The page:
Cuban Sandwich King
In his amiable food comedy Chef, writer-director Jon Favreau stars as Carl Casper, the head chef at a well-established upscale L.A. restaurant. As the movie opens, he’s preparing his staff to receive powerful food critic and blogger Ramsey Michel (Oliver Platt). Carl wants to shake up his menu for his illustrious guest, but at the last minute, he caves to pressure from the restaurant’s owner (Dustin Hoffman) and serves up his tired old staples. Ramsey responds with a scathing “what happened to this guy?” review that’s eloquent and catty enough to go viral on the internet. Carl privately admits that the review is right, but his wounded pride and a series of misunderstandings on Twitter lead to an ugly scene with him screaming obscenities at Ramsey in a crowded dining room.
It’s hard not to read Carl’s story as Favreau’s reflection on his own filmmaking career — the bean-counting owner yells at his chef, “You want to be an artist? Do it on your own time!” After writing the 1996 indie hit Swingers, Favreau parlayed its success into a prosperous directing stint in Hollywood that included Elf, the first two Iron Man movies, and the underappreciated Zathura. However, the critical and commercial flop of his 2011 blockbuster Cowboys & Aliens seems to have prodded him to go back to his more modestly budgeted roots, just as Carl eventually resurrects his career with a food truck. The gambit may work out better for Carl than it does for Favreau, but it still feels like something the filmmaker needed to do to regain his bearings.
This story could have easily been told in 90 minutes instead of the two hours that this movie takes, but I don’t mind the slackness so much. Nor do I mind the glorified cameo appearances by the director’s famous friends, even though the only one that pops is Robert Downey Jr. as an eccentric construction baron who carries on three different conversations with Carl at once before giving him his old truck.
I mind more that Carl’s conflicts with his 11-year-old son Percy (Emjay Anthony) are rather baldly contrived to fulfill story beats instead of arising naturally. Favreau isn’t that good with romance, either — neither Carl’s relationships with the restaurant’s hostess (Scarlett Johansson) nor his ex-wife (Sofia Vergara) make any sense. Though this is a small point, it bugs me anyway: It stretches credibility that Carl speaks no Spanish even though A.) he’s worked in kitchens in both L.A. and his native Miami, B.) his ex-wife and closest friend are both native speakers, and C.) he apparently makes Cuban sandwiches better than any actual Cuban person.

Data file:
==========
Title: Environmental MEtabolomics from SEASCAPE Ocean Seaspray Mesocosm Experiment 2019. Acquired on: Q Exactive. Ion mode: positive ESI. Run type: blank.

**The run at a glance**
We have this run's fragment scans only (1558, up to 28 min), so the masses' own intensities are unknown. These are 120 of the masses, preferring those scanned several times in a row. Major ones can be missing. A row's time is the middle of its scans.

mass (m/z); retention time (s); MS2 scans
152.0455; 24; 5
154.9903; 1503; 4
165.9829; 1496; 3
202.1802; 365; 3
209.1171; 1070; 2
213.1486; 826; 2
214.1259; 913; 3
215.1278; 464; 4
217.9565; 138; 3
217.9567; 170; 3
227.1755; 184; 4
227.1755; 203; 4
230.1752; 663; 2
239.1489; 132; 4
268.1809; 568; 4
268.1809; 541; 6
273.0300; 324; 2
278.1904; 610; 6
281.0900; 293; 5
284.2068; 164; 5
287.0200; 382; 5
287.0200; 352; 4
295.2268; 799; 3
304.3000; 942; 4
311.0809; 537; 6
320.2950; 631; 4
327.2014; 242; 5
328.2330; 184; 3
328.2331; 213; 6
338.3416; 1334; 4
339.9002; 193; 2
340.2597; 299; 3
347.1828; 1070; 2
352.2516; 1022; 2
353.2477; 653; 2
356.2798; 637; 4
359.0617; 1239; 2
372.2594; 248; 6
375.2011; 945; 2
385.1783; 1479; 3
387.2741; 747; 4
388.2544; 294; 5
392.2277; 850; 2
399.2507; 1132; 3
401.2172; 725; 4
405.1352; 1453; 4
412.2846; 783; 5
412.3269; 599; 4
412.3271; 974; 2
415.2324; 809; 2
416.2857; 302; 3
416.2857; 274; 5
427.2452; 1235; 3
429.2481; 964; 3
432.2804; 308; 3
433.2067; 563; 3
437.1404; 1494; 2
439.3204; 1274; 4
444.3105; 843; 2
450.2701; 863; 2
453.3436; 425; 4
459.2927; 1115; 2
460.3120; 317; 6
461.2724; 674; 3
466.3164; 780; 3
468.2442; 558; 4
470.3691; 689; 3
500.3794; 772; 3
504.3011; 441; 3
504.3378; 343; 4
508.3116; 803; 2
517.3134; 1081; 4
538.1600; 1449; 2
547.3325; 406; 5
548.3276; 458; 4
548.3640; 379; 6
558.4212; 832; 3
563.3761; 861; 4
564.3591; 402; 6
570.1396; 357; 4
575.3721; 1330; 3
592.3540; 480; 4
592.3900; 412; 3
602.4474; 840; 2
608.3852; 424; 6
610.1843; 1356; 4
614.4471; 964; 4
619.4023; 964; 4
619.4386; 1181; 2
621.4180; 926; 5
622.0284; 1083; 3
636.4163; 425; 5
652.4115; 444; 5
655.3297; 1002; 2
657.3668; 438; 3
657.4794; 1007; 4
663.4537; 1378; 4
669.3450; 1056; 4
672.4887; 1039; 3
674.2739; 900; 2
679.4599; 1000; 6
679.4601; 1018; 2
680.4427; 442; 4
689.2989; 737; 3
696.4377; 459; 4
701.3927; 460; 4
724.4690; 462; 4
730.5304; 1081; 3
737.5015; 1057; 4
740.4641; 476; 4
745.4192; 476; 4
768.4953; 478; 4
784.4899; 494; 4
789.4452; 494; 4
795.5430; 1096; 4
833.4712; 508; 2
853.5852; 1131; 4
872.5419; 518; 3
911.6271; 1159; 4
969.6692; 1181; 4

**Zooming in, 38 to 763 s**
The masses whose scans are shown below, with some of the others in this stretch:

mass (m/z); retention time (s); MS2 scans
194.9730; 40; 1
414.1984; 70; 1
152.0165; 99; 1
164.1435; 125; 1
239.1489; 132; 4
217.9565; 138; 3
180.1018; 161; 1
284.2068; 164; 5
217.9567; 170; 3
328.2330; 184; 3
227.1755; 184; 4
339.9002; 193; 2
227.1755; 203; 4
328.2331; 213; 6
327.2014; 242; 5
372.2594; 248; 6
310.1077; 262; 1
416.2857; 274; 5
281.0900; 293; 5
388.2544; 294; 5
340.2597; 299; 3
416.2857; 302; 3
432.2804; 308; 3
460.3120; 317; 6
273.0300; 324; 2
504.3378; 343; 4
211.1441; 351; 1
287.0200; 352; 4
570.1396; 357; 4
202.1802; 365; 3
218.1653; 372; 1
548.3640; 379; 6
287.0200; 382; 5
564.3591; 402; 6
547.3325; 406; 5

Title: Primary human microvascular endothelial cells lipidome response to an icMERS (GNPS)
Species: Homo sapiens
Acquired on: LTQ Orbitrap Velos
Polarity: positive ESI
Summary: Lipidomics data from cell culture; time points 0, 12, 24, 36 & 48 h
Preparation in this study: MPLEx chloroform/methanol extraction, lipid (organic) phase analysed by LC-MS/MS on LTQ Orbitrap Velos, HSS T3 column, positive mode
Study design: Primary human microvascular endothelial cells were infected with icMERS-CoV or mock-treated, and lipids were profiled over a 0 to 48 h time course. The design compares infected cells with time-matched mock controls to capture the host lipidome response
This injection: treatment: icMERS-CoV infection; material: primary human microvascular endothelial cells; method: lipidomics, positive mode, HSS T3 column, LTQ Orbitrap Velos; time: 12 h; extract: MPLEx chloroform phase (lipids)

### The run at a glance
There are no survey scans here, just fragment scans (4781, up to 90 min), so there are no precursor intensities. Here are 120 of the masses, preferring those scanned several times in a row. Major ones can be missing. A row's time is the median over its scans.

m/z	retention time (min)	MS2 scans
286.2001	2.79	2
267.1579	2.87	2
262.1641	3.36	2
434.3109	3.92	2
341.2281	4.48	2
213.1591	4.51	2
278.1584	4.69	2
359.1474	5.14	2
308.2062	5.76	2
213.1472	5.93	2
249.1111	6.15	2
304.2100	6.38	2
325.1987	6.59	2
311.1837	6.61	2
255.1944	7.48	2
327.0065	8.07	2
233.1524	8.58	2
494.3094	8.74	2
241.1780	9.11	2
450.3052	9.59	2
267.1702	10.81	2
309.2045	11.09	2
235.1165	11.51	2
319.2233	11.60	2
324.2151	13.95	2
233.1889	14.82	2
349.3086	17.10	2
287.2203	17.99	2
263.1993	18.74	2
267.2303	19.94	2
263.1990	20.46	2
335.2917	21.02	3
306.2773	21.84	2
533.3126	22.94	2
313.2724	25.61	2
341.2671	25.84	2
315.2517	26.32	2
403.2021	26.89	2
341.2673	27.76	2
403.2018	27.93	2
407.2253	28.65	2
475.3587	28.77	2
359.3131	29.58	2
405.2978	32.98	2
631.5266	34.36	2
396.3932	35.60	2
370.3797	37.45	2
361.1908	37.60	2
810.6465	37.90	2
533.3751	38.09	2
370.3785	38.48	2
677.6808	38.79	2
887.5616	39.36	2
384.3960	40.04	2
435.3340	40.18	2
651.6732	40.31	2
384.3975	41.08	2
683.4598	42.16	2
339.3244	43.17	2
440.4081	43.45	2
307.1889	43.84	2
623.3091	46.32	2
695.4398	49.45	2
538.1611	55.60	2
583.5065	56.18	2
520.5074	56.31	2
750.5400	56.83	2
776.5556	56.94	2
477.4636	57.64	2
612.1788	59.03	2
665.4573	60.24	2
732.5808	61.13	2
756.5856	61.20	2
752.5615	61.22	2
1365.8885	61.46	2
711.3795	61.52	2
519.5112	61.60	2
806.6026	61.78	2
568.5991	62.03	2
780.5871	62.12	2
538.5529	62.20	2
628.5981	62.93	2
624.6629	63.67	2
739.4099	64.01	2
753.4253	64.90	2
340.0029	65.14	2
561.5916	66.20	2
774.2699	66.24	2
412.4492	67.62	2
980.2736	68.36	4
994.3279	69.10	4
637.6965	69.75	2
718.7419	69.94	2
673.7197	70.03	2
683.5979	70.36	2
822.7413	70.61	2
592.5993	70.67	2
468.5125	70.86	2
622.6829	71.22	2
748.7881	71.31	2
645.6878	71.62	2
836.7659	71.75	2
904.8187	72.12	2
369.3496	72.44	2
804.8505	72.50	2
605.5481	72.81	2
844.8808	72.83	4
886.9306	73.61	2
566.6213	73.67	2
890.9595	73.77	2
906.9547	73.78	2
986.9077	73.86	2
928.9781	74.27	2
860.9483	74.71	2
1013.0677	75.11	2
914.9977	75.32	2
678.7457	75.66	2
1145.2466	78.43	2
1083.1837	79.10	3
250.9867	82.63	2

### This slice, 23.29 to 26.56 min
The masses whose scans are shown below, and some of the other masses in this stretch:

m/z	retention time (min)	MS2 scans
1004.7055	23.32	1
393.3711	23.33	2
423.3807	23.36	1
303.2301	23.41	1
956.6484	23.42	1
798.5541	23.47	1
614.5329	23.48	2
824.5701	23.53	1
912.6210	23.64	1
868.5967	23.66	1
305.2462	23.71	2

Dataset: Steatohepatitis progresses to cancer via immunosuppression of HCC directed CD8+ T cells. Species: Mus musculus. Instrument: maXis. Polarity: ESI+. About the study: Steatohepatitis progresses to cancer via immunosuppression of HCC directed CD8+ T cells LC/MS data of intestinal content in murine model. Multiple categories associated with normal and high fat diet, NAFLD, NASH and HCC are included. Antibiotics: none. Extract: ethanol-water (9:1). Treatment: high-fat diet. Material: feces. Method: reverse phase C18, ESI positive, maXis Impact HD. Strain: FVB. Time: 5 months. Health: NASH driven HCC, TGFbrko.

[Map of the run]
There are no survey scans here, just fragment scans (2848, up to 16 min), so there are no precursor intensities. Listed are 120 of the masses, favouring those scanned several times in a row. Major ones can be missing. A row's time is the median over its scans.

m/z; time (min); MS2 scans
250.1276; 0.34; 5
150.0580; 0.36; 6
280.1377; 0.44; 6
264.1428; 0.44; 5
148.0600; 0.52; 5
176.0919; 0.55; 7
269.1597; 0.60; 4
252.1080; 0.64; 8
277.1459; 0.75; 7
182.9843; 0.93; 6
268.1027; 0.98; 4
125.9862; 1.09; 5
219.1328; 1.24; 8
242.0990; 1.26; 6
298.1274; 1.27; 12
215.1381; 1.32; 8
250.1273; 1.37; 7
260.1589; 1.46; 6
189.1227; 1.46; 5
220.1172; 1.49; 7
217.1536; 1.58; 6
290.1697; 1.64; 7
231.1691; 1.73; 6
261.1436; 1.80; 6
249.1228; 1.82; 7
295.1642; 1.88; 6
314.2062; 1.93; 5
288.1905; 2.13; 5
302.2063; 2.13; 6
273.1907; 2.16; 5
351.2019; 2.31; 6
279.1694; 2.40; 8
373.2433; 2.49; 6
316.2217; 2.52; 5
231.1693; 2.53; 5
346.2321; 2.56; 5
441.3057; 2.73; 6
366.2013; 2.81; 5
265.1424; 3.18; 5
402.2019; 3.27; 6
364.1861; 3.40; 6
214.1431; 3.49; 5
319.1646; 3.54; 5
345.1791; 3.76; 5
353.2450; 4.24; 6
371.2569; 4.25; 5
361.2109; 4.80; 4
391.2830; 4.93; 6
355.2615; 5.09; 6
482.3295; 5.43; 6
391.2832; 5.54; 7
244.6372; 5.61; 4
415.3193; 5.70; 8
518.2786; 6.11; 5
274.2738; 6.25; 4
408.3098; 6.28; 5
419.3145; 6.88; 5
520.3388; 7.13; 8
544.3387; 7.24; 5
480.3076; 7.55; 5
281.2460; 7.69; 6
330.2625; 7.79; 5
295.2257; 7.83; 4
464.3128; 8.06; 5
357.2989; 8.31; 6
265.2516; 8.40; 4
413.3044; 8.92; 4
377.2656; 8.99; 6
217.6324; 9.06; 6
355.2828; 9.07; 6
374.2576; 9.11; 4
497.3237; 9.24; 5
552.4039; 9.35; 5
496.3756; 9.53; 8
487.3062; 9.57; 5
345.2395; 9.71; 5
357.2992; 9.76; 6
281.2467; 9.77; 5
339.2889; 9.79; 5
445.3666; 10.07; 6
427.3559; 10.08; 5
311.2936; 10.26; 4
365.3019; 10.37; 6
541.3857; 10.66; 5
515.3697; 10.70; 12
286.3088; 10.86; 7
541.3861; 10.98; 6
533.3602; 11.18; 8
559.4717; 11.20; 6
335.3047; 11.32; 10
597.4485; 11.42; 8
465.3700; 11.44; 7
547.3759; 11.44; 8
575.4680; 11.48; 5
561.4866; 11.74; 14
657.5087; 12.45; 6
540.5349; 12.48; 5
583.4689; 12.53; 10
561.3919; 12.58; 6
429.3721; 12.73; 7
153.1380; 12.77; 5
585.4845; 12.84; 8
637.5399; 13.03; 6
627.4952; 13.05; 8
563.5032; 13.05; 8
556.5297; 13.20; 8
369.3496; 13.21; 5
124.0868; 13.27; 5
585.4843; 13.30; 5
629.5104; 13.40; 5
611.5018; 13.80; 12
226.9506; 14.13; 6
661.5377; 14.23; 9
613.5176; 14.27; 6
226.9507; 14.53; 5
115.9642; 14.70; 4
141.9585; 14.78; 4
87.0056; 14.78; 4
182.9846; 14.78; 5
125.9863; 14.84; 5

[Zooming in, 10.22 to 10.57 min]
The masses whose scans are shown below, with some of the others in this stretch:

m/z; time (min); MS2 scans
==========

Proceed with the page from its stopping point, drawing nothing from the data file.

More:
Fortunately, Favreau’s skill with male camaraderie is undiminished, as Carl’s off-color banter with his subordinate chefs (John Leguizamo and Bobby Cannavale) crackles with the old Swingers energy. As a director, he captures the chaos and adrenaline and sweat of a high-end restaurant kitchen better than any other movie does. As an actor, he demonstrates considerable knife skills in an early scene when Carl slices a cucumber. Something nice happens, too, when Carl, having spent years keeping Percy away from his work, finally initiates the boy into his world, showing him how to buy the best plantains for tostones and eventually taking him along as a line cook while he drives the food truck back from Miami, stopping off in various cities to test out new dishes. Father-son bonding is new territory for Favreau, and he looks comfortable in it in a rewarding little scene when Carl gives Percy his own chef’s knife, along with various tips about maintenance and safety, and when he slyly lets the boy have a sip of his beer.
And then there’s the food. While drool-worthy food photography is never a substitute for good storytelling, it is nice to have, and Favreau and cinematographer Kramer Morgenthau do some scrumptious work here. I seriously want the recipes for Carl’s beef with chimichurri, his berry dessert with caramel dust, and his stir-fried (udon?) noodle dish. (The dishes are created by renowned street-food chef Roy Choi, who gives a cooking demonstration in the movie’s closing credits.) Texas barbecue fans will appreciate the scene when Carl pulls into Austin’s Franklin Barbecue and buys four beautiful cuts of smoked brisket to be made into sliders and medianoches.
Yet all this isn’t just food porn. As we watch Carl make a grilled cheese sandwich for Percy by gently massaging the slices of bread into a buttered griddle, we see the care that Carl takes over his work, even for such a simple dish. Carl has lost his way, but you sense that as long as he finds joy in these small details, he’ll always find himself again. With Chef, Favreau holds out hope that the same will be true for him.
Starring Jon Favreau and Emjay Anthony. Written and directed by Jon Favreau. Rated R.